Compromise as art in democratic politics
Former president of USA Thomas Jefferson once said: "I see the necessity of sacrificing our opinions to the opinions of others for the sake of harmony." Creation of an atmosphere of harmony is a necessity in politics, if not always but obviously at certain critical stages, for the sake of democracy.
Compromise is an art to convince others or impress upon others to agree to the views of a party, and to bring them under the same umbrella with argument and justification. It is the acumen and prudence of a politician to enlarge the spectrum of his sphere and broaden his base of supporters.
Politicians unwilling to compromise are typically labelled ideologues or impractical speculators -- a label not regarded as a badge of honour among members of the political class. Politicians who refuse to compromise seldom win, or hold on to office for long. Moreover, uncompromising politicians garner too little to send home to their voters since they remain in opposition. Successful politicians learn quickly the survival value of compromise.
Political Philosopher Jean Bethke Elshtain was rhapsodic about democratic compromise. According to him: "Compromise is not a mediocre way to do politics; it is an adventure, the only way to do democratic politics." Economist Donald Wittman correctly observed: "That is what good politicians do; create coalitions and find acceptable compromises."
In fact, politics is the art of compromise at the level of legislative functions to get a job done with little resistance or unnecessary criticism from the opposition and, at the same time, to continue in power with popularity and pave the way for the next election. But it should be so articulated that voters must believe that the compromise or alliance was necessary for the benefit of the party and the country as a whole. Politics is not compromise at the ballot box, where it is a fight to earn the right to rule.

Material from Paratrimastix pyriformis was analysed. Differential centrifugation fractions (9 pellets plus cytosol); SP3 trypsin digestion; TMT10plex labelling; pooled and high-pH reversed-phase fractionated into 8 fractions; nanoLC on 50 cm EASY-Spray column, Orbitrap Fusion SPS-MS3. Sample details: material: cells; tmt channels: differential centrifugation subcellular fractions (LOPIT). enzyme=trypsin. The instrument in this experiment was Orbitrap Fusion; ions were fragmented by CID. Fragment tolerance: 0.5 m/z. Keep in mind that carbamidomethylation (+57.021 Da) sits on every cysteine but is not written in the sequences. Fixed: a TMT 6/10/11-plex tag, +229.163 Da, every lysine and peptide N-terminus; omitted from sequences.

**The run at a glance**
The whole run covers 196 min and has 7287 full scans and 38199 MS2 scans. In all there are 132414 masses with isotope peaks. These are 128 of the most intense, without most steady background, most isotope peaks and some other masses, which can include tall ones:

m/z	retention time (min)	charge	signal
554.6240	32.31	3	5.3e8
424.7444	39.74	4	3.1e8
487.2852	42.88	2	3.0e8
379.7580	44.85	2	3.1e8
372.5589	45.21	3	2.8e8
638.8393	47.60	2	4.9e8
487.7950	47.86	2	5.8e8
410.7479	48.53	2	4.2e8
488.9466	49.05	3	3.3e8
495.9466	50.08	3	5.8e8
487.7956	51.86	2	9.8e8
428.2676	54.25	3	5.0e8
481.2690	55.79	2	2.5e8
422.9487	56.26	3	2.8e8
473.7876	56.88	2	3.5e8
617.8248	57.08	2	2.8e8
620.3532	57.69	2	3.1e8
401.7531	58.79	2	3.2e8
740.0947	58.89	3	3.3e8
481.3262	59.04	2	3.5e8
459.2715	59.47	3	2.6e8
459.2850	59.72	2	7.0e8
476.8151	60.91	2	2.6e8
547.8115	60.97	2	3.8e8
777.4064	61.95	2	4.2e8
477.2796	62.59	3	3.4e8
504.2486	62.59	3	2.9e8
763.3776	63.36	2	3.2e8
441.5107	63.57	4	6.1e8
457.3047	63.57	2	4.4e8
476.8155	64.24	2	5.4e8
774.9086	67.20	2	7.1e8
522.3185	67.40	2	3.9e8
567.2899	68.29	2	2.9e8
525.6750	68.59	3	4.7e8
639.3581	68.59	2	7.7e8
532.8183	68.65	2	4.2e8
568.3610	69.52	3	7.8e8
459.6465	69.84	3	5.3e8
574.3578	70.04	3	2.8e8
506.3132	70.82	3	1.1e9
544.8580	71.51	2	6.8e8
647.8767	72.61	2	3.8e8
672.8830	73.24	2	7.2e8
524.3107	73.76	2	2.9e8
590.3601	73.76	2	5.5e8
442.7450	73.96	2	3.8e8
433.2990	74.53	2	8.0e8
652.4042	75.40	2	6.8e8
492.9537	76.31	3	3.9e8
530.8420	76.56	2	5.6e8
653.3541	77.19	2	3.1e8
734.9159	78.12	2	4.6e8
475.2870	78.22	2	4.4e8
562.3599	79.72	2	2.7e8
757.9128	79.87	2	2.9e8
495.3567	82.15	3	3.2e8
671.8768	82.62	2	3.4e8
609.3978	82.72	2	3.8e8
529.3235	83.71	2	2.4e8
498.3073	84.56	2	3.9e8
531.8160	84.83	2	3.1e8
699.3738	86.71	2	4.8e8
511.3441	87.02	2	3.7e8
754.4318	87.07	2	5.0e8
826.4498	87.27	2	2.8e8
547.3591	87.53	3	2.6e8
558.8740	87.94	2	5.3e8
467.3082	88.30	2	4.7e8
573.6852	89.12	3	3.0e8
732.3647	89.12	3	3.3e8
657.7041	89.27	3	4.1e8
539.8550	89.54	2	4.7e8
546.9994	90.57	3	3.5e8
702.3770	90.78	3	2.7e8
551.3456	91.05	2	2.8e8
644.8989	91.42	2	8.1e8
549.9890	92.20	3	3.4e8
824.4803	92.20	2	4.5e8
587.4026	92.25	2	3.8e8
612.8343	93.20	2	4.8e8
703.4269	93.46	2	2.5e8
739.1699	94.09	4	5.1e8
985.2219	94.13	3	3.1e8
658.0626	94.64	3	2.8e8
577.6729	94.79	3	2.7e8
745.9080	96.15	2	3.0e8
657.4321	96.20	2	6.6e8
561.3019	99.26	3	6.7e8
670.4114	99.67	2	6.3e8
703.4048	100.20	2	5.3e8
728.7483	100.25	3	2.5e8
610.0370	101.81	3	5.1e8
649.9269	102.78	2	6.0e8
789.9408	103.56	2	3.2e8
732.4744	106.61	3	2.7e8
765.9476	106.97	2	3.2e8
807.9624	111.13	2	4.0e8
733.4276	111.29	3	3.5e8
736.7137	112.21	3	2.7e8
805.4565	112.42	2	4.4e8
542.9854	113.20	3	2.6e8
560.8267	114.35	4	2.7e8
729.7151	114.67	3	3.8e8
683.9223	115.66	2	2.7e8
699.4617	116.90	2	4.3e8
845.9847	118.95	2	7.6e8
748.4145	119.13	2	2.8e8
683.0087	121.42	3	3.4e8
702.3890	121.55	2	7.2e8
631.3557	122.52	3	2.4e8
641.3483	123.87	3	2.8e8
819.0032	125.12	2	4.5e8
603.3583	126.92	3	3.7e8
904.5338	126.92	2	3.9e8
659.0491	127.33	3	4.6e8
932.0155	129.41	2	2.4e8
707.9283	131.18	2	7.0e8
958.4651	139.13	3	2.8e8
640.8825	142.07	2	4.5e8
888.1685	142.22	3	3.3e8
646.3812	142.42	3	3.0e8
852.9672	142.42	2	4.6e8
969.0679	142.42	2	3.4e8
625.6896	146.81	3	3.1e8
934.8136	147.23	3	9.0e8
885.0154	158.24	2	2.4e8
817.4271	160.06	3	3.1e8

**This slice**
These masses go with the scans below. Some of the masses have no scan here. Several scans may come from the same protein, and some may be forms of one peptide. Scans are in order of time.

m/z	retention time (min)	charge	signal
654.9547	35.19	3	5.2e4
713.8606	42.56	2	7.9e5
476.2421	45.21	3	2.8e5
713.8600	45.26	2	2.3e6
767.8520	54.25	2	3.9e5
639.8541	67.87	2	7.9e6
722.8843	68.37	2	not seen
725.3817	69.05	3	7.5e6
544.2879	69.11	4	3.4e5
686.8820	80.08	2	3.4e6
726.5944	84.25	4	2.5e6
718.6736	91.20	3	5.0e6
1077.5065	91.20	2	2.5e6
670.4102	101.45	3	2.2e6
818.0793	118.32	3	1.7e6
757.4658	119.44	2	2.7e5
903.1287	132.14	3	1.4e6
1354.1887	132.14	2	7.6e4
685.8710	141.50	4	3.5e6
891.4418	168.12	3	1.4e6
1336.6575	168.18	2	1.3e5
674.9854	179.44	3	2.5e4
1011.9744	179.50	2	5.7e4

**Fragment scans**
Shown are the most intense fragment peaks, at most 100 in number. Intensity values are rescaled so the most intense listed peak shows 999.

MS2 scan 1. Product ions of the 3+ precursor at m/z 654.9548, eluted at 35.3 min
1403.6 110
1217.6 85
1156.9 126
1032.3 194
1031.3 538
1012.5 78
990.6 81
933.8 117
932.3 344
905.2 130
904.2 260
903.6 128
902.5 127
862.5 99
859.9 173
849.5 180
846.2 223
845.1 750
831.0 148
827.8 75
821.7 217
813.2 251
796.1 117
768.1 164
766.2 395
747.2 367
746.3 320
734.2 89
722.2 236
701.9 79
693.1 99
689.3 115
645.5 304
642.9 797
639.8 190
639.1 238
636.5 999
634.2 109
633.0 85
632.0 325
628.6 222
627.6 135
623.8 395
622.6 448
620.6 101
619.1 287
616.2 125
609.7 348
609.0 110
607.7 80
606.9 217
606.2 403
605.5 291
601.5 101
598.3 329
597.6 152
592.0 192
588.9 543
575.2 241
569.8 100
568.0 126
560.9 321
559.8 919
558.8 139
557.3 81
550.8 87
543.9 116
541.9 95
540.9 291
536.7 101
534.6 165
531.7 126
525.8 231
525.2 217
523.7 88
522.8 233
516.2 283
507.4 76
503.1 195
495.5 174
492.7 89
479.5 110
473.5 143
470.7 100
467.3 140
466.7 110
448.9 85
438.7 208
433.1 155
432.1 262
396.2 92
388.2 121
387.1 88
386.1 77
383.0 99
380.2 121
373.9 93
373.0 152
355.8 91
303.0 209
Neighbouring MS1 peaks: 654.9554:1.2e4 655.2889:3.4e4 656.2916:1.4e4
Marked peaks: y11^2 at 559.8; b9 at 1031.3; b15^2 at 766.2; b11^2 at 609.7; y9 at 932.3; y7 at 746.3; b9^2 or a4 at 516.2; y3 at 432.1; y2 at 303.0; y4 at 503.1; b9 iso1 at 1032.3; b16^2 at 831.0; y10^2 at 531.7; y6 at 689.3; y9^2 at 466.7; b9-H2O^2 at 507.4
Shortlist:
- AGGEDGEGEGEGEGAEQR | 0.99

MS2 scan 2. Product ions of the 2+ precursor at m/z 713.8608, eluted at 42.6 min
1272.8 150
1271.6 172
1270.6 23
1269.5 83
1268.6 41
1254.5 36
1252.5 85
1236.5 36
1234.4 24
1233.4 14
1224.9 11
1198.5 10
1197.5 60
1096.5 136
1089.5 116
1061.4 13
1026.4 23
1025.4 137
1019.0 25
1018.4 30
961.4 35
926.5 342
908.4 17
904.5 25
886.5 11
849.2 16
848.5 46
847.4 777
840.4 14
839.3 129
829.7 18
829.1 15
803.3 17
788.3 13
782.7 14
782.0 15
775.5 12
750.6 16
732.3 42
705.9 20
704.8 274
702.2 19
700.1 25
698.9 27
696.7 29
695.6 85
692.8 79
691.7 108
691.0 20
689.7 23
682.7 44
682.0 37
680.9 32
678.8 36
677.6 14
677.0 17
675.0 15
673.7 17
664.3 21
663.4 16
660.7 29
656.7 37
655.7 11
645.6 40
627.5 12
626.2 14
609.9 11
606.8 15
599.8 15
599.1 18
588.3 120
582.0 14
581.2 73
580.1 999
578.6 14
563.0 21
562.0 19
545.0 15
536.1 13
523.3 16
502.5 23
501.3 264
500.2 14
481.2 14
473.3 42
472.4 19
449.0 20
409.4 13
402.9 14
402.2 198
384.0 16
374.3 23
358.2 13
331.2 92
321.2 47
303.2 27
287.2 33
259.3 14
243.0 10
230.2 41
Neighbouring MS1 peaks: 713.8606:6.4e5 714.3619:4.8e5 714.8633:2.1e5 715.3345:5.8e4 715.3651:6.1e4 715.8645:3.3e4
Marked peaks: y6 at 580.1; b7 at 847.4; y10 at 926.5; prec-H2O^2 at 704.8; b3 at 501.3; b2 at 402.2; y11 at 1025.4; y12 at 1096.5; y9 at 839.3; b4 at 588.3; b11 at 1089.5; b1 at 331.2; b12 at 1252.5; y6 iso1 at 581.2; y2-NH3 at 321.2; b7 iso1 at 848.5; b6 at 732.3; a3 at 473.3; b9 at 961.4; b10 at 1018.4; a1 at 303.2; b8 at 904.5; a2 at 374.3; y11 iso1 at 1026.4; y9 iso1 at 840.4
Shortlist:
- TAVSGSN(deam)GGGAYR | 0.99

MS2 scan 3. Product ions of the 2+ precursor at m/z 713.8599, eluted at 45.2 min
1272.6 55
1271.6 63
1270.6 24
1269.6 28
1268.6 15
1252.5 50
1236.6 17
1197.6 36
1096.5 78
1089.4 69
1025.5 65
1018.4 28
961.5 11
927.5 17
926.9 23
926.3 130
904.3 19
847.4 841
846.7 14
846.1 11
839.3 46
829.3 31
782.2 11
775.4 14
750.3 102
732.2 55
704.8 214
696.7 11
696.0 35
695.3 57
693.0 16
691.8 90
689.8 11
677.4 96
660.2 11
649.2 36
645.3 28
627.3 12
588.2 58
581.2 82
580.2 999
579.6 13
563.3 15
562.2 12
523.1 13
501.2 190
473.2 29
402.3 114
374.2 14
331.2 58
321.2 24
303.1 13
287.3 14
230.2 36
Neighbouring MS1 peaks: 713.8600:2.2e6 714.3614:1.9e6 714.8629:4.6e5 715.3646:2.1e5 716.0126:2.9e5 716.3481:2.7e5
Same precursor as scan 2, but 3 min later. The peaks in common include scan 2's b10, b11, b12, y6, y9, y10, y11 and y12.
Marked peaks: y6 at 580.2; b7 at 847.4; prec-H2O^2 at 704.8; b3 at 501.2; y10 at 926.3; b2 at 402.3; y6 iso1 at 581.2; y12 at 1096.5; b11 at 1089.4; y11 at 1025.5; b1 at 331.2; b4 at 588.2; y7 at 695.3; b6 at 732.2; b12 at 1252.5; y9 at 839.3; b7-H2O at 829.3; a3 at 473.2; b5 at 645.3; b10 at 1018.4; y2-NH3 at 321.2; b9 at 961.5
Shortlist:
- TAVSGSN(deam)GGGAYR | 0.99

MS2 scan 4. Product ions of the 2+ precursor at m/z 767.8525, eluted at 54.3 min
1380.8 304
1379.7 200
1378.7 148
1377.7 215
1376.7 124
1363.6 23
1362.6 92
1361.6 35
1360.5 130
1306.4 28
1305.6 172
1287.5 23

Nowadays, parliamentary sessions are held but the seats of oppositions remain vacant since no compromise takes place to bring the opposition back to the sessions.
Negotiation in politics is more difficult than negotiations with the World Bank or Asian Development Bank or any other development partner. Officers of cadre services get training at BPATC or elsewhere on how to negotiate with different development partners or entrepreneurs, but politicians must acquire this wisdom by themselves and after much discussion with fellow politicians and followers.
In Bangladesh politics there is perhaps acute scarcity of such negotiating skill, as was observed in the months of September and October of 2006 when renowned and honoured politicians like Late Abdul Mannan Bhuiyan and Abdul Jalil met at least six times to agree to the formation of the caretaker government, but failed. The reasons for their failure might be many or unknown, but the reality was that they could not succeed in the art of compromise.
In a democratic parliamentary environment there is little scope to show vanity or arrogance as people's representatives. Here, money matters little and inheritance or permanent leadership has no value. Those who do not realise this truth are not truly democratic in mind and in spirit. The communicating skill of a politician can win the confidence of voters with the impression that their elected representative is man of principle, justice and equity. In such a situation, the attitude of compromise gets public support in general.
Compromise is not a weakness, it is, rather, a diplomatic overture to gain over opponents. Within parliament and outside, it is the prudence of a politician that wins debates and impresses upon the public in general his party's stand on a particular national issue.
Many ministers lost their portfolio due to irrelevant utterances while many were upgraded for prudent and remarkable presentation in a dignified manner. This was the situation during Ershad's regime, where ministers were censured frequently. Even now, some state ministers speak too much without understanding the implications of their utterances. Thus, a public representative holding a ministerial post or a high post needs to be more sensible and careful in making any remarks.
A compromise can help to reach a mutually agreed upon decision, for which one has to surrender some of his ideas to get things done in the most desired way. For a political party, it should be always for the welfare of the people and the nation as a whole, and to allow democracy to take root in the minds and ways of life of its citizen. This may happen in the parliament or public place, but must be transparent to the people so that they can realise that the attempt is for the welfare of the public and not a palace deal at the cost of the nation.